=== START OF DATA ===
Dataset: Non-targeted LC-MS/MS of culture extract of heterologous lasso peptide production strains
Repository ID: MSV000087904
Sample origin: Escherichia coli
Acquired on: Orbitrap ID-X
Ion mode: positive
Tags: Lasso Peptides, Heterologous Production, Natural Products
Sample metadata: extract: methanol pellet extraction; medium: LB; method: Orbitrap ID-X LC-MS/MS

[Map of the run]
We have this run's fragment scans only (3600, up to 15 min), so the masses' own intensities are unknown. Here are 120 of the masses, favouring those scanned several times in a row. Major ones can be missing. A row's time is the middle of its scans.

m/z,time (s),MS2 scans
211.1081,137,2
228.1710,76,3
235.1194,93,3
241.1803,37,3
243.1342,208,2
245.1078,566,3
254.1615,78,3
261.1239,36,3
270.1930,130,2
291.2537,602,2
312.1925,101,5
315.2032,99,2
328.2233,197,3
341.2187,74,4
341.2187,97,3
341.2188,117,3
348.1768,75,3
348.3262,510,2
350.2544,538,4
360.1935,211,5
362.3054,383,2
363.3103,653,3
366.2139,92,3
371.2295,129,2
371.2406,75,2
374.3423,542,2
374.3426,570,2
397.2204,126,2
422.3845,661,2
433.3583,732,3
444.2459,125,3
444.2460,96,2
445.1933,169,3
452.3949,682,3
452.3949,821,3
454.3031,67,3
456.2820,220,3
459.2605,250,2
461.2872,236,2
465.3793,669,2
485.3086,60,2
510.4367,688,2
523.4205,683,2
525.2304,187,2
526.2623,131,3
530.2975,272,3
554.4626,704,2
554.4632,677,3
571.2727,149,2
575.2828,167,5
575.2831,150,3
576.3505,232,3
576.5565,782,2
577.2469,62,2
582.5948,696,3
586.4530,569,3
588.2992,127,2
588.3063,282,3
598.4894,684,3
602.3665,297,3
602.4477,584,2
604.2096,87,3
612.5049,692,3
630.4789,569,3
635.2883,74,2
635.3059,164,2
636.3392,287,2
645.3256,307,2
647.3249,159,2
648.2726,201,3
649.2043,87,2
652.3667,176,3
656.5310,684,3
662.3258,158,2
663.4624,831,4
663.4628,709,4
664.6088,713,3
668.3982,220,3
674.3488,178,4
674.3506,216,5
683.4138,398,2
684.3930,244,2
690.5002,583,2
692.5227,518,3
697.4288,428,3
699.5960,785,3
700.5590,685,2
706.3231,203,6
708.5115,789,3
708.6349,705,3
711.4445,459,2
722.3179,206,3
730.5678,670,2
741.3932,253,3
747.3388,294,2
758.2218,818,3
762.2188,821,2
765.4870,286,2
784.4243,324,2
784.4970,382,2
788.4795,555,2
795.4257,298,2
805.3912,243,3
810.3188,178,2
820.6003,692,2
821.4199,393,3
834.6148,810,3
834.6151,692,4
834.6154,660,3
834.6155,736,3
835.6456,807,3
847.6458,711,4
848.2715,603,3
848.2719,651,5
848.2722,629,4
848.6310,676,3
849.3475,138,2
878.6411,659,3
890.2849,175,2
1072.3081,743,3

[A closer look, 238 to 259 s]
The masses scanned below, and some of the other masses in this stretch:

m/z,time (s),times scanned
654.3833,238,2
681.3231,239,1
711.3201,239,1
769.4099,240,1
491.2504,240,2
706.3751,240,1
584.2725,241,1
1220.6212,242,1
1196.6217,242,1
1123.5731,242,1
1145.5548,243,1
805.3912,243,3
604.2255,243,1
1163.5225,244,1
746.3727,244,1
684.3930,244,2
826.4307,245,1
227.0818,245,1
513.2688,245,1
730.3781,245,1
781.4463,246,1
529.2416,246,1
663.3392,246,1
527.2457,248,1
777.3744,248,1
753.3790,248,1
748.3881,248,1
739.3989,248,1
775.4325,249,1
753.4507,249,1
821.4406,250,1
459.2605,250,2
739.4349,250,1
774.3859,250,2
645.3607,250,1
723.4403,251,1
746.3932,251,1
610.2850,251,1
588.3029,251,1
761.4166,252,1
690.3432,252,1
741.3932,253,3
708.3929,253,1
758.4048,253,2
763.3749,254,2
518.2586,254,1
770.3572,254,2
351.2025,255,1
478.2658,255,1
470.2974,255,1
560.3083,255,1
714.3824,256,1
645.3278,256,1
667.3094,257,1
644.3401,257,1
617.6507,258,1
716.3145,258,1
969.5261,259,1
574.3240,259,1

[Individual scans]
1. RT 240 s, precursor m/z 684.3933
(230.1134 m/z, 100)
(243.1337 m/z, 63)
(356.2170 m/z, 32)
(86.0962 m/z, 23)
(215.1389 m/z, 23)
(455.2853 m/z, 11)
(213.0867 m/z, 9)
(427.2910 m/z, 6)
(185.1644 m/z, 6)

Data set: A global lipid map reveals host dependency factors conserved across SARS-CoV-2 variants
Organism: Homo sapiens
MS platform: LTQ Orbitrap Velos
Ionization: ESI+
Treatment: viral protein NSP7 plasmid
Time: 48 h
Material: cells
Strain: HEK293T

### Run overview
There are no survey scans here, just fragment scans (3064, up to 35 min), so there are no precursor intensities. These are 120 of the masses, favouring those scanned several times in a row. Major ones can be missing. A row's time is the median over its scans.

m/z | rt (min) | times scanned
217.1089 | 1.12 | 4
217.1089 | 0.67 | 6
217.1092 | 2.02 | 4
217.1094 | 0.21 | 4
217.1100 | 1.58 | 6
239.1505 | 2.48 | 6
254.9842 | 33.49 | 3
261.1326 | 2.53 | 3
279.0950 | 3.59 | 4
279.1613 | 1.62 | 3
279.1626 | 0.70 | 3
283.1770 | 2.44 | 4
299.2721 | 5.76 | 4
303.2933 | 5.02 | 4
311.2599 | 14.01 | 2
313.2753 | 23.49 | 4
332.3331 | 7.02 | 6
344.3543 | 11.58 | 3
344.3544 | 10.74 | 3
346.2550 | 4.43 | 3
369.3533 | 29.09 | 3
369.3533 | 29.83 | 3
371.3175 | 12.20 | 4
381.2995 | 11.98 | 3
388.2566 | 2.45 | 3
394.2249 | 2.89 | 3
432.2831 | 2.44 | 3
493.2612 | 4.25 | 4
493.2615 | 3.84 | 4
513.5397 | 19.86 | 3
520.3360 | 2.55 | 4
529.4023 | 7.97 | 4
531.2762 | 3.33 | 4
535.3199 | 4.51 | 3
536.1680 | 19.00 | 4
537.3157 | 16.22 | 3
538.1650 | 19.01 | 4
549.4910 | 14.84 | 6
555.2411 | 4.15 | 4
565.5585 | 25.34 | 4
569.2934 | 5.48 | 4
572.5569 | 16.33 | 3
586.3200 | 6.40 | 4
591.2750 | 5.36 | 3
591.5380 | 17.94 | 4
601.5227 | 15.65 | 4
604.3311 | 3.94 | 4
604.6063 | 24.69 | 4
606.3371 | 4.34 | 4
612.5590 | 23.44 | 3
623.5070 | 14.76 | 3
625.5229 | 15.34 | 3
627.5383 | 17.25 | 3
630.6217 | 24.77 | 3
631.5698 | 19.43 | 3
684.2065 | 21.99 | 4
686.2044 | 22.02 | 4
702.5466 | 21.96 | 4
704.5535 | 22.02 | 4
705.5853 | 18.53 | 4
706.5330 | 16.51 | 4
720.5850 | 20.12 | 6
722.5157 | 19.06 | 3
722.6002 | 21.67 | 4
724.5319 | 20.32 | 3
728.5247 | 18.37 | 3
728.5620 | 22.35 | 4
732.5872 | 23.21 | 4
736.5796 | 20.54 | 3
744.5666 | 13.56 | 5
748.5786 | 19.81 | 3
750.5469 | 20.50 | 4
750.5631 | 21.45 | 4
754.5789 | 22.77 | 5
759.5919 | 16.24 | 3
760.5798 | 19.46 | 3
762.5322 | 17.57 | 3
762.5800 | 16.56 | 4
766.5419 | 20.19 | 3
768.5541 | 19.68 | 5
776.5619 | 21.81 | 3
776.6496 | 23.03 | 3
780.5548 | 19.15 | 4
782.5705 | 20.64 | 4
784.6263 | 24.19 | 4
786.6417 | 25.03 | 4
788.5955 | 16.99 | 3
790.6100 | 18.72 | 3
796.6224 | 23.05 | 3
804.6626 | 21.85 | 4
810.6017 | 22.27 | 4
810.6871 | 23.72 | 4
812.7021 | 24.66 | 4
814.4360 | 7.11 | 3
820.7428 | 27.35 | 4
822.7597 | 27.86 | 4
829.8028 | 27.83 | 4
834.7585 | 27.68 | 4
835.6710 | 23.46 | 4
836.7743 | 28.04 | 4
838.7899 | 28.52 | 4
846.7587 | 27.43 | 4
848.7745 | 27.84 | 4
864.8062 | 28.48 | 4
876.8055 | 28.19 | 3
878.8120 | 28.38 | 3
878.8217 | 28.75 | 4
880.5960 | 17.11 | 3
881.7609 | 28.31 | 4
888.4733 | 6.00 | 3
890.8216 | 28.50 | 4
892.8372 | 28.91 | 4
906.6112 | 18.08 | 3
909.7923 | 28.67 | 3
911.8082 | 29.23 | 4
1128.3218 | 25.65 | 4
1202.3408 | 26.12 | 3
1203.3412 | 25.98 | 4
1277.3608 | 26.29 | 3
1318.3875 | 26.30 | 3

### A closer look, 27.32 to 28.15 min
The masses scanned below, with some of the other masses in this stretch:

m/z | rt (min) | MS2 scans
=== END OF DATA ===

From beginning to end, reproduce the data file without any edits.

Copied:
Dataset: Non-targeted LC-MS/MS of culture extract of heterologous lasso peptide production strains
Repository ID: MSV000087904
Sample origin: Escherichia coli
Acquired on: Orbitrap ID-X
Ion mode: positive
Tags: Lasso Peptides, Heterologous Production, Natural Products
Sample metadata: extract: methanol pellet extraction; medium: LB; method: Orbitrap ID-X LC-MS/MS

[Map of the run]
We have this run's fragment scans only (3600, up to 15 min), so the masses' own intensities are unknown. Here are 120 of the masses, favouring those scanned several times in a row. Major ones can be missing. A row's time is the middle of its scans.

m/z,time (s),MS2 scans
211.1081,137,2
228.1710,76,3
235.1194,93,3
241.1803,37,3
243.1342,208,2
245.1078,566,3
254.1615,78,3
261.1239,36,3
270.1930,130,2
291.2537,602,2
312.1925,101,5
315.2032,99,2
328.2233,197,3
341.2187,74,4
341.2187,97,3
341.2188,117,3
348.1768,75,3
348.3262,510,2
350.2544,538,4
360.1935,211,5
362.3054,383,2
363.3103,653,3
366.2139,92,3
371.2295,129,2
371.2406,75,2
374.3423,542,2
374.3426,570,2
397.2204,126,2
422.3845,661,2
433.3583,732,3
444.2459,125,3
444.2460,96,2
445.1933,169,3
452.3949,682,3
452.3949,821,3
454.3031,67,3
456.2820,220,3
459.2605,250,2
461.2872,236,2
465.3793,669,2
485.3086,60,2
510.4367,688,2
523.4205,683,2
525.2304,187,2
526.2623,131,3
530.2975,272,3
554.4626,704,2
554.4632,677,3
571.2727,149,2
575.2828,167,5
575.2831,150,3
576.3505,232,3
576.5565,782,2
577.2469,62,2
582.5948,696,3
586.4530,569,3
588.2992,127,2
588.3063,282,3
598.4894,684,3
602.3665,297,3
602.4477,584,2
604.2096,87,3
612.5049,692,3
630.4789,569,3
635.2883,74,2
635.3059,164,2
636.3392,287,2
645.3256,307,2
647.3249,159,2
648.2726,201,3
649.2043,87,2
652.3667,176,3
656.5310,684,3
662.3258,158,2
663.4624,831,4
663.4628,709,4
664.6088,713,3
668.3982,220,3
674.3488,178,4
674.3506,216,5
683.4138,398,2
684.3930,244,2
690.5002,583,2
692.5227,518,3
697.4288,428,3
699.5960,785,3
700.5590,685,2
706.3231,203,6
708.5115,789,3
708.6349,705,3
711.4445,459,2
722.3179,206,3
730.5678,670,2
741.3932,253,3
747.3388,294,2
758.2218,818,3
762.2188,821,2
765.4870,286,2
784.4243,324,2
784.4970,382,2
788.4795,555,2
795.4257,298,2
805.3912,243,3
810.3188,178,2
820.6003,692,2
821.4199,393,3
834.6148,810,3
834.6151,692,4
834.6154,660,3
834.6155,736,3
835.6456,807,3
847.6458,711,4
848.2715,603,3
848.2719,651,5
848.2722,629,4
848.6310,676,3
849.3475,138,2
878.6411,659,3
890.2849,175,2
1072.3081,743,3

[A closer look, 238 to 259 s]
The masses scanned below, and some of the other masses in this stretch:

m/z,time (s),times scanned
654.3833,238,2
681.3231,239,1
711.3201,239,1
769.4099,240,1
491.2504,240,2
706.3751,240,1
584.2725,241,1
1220.6212,242,1
1196.6217,242,1
1123.5731,242,1
1145.5548,243,1
805.3912,243,3
604.2255,243,1
1163.5225,244,1
746.3727,244,1
684.3930,244,2
826.4307,245,1
227.0818,245,1
513.2688,245,1
730.3781,245,1
781.4463,246,1
529.2416,246,1
663.3392,246,1
527.2457,248,1
777.3744,248,1
753.3790,248,1
748.3881,248,1
739.3989,248,1
775.4325,249,1
753.4507,249,1
821.4406,250,1
459.2605,250,2
739.4349,250,1
774.3859,250,2
645.3607,250,1
723.4403,251,1
746.3932,251,1
610.2850,251,1
588.3029,251,1
761.4166,252,1
690.3432,252,1
741.3932,253,3
708.3929,253,1
758.4048,253,2
763.3749,254,2
518.2586,254,1
770.3572,254,2
351.2025,255,1
478.2658,255,1
470.2974,255,1
560.3083,255,1
714.3824,256,1
645.3278,256,1
667.3094,257,1
644.3401,257,1
617.6507,258,1
716.3145,258,1
969.5261,259,1
574.3240,259,1

[Individual scans]
1. RT 240 s, precursor m/z 684.3933
(230.1134 m/z, 100)
(243.1337 m/z, 63)
(356.2170 m/z, 32)
(86.0962 m/z, 23)
(215.1389 m/z, 23)
(455.2853 m/z, 11)
(213.0867 m/z, 9)
(427.2910 m/z, 6)
(185.1644 m/z, 6)

Data set: A global lipid map reveals host dependency factors conserved across SARS-CoV-2 variants
Organism: Homo sapiens
MS platform: LTQ Orbitrap Velos
Ionization: ESI+
Treatment: viral protein NSP7 plasmid
Time: 48 h
Material: cells
Strain: HEK293T

### Run overview
There are no survey scans here, just fragment scans (3064, up to 35 min), so there are no precursor intensities. These are 120 of the masses, favouring those scanned several times in a row. Major ones can be missing. A row's time is the median over its scans.

m/z | rt (min) | times scanned
217.1089 | 1.12 | 4
217.1089 | 0.67 | 6
217.1092 | 2.02 | 4
217.1094 | 0.21 | 4
217.1100 | 1.58 | 6
239.1505 | 2.48 | 6
254.9842 | 33.49 | 3
261.1326 | 2.53 | 3
279.0950 | 3.59 | 4
279.1613 | 1.62 | 3
279.1626 | 0.70 | 3
283.1770 | 2.44 | 4
299.2721 | 5.76 | 4
303.2933 | 5.02 | 4
311.2599 | 14.01 | 2
313.2753 | 23.49 | 4
332.3331 | 7.02 | 6
344.3543 | 11.58 | 3
344.3544 | 10.74 | 3
346.2550 | 4.43 | 3
369.3533 | 29.09 | 3
369.3533 | 29.83 | 3
371.3175 | 12.20 | 4
381.2995 | 11.98 | 3
388.2566 | 2.45 | 3
394.2249 | 2.89 | 3
432.2831 | 2.44 | 3
493.2612 | 4.25 | 4
493.2615 | 3.84 | 4
513.5397 | 19.86 | 3
520.3360 | 2.55 | 4
529.4023 | 7.97 | 4
531.2762 | 3.33 | 4
535.3199 | 4.51 | 3
536.1680 | 19.00 | 4
537.3157 | 16.22 | 3
538.1650 | 19.01 | 4
549.4910 | 14.84 | 6
555.2411 | 4.15 | 4
565.5585 | 25.34 | 4
569.2934 | 5.48 | 4
572.5569 | 16.33 | 3
586.3200 | 6.40 | 4
591.2750 | 5.36 | 3
591.5380 | 17.94 | 4
601.5227 | 15.65 | 4
604.3311 | 3.94 | 4
604.6063 | 24.69 | 4
606.3371 | 4.34 | 4
612.5590 | 23.44 | 3
623.5070 | 14.76 | 3
625.5229 | 15.34 | 3
627.5383 | 17.25 | 3
630.6217 | 24.77 | 3
631.5698 | 19.43 | 3
684.2065 | 21.99 | 4
686.2044 | 22.02 | 4
702.5466 | 21.96 | 4
704.5535 | 22.02 | 4
705.5853 | 18.53 | 4
706.5330 | 16.51 | 4
720.5850 | 20.12 | 6
722.5157 | 19.06 | 3
722.6002 | 21.67 | 4
724.5319 | 20.32 | 3
728.5247 | 18.37 | 3
728.5620 | 22.35 | 4
732.5872 | 23.21 | 4
736.5796 | 20.54 | 3
744.5666 | 13.56 | 5
748.5786 | 19.81 | 3
750.5469 | 20.50 | 4
750.5631 | 21.45 | 4
754.5789 | 22.77 | 5
759.5919 | 16.24 | 3
760.5798 | 19.46 | 3
762.5322 | 17.57 | 3
762.5800 | 16.56 | 4
766.5419 | 20.19 | 3
768.5541 | 19.68 | 5
776.5619 | 21.81 | 3
776.6496 | 23.03 | 3
780.5548 | 19.15 | 4
782.5705 | 20.64 | 4
784.6263 | 24.19 | 4
786.6417 | 25.03 | 4
788.5955 | 16.99 | 3
790.6100 | 18.72 | 3
796.6224 | 23.05 | 3
804.6626 | 21.85 | 4
810.6017 | 22.27 | 4
810.6871 | 23.72 | 4
812.7021 | 24.66 | 4
814.4360 | 7.11 | 3
820.7428 | 27.35 | 4
822.7597 | 27.86 | 4
829.8028 | 27.83 | 4
834.7585 | 27.68 | 4
835.6710 | 23.46 | 4
836.7743 | 28.04 | 4
838.7899 | 28.52 | 4
846.7587 | 27.43 | 4
848.7745 | 27.84 | 4
864.8062 | 28.48 | 4
876.8055 | 28.19 | 3
878.8120 | 28.38 | 3
878.8217 | 28.75 | 4
880.5960 | 17.11 | 3
881.7609 | 28.31 | 4
888.4733 | 6.00 | 3
890.8216 | 28.50 | 4
892.8372 | 28.91 | 4
906.6112 | 18.08 | 3
909.7923 | 28.67 | 3
911.8082 | 29.23 | 4
1128.3218 | 25.65 | 4
1202.3408 | 26.12 | 3
1203.3412 | 25.98 | 4
1277.3608 | 26.29 | 3
1318.3875 | 26.30 | 3

### A closer look, 27.32 to 28.15 min
The masses scanned below, with some of the other masses in this stretch:

m/z | rt (min) | MS2 scans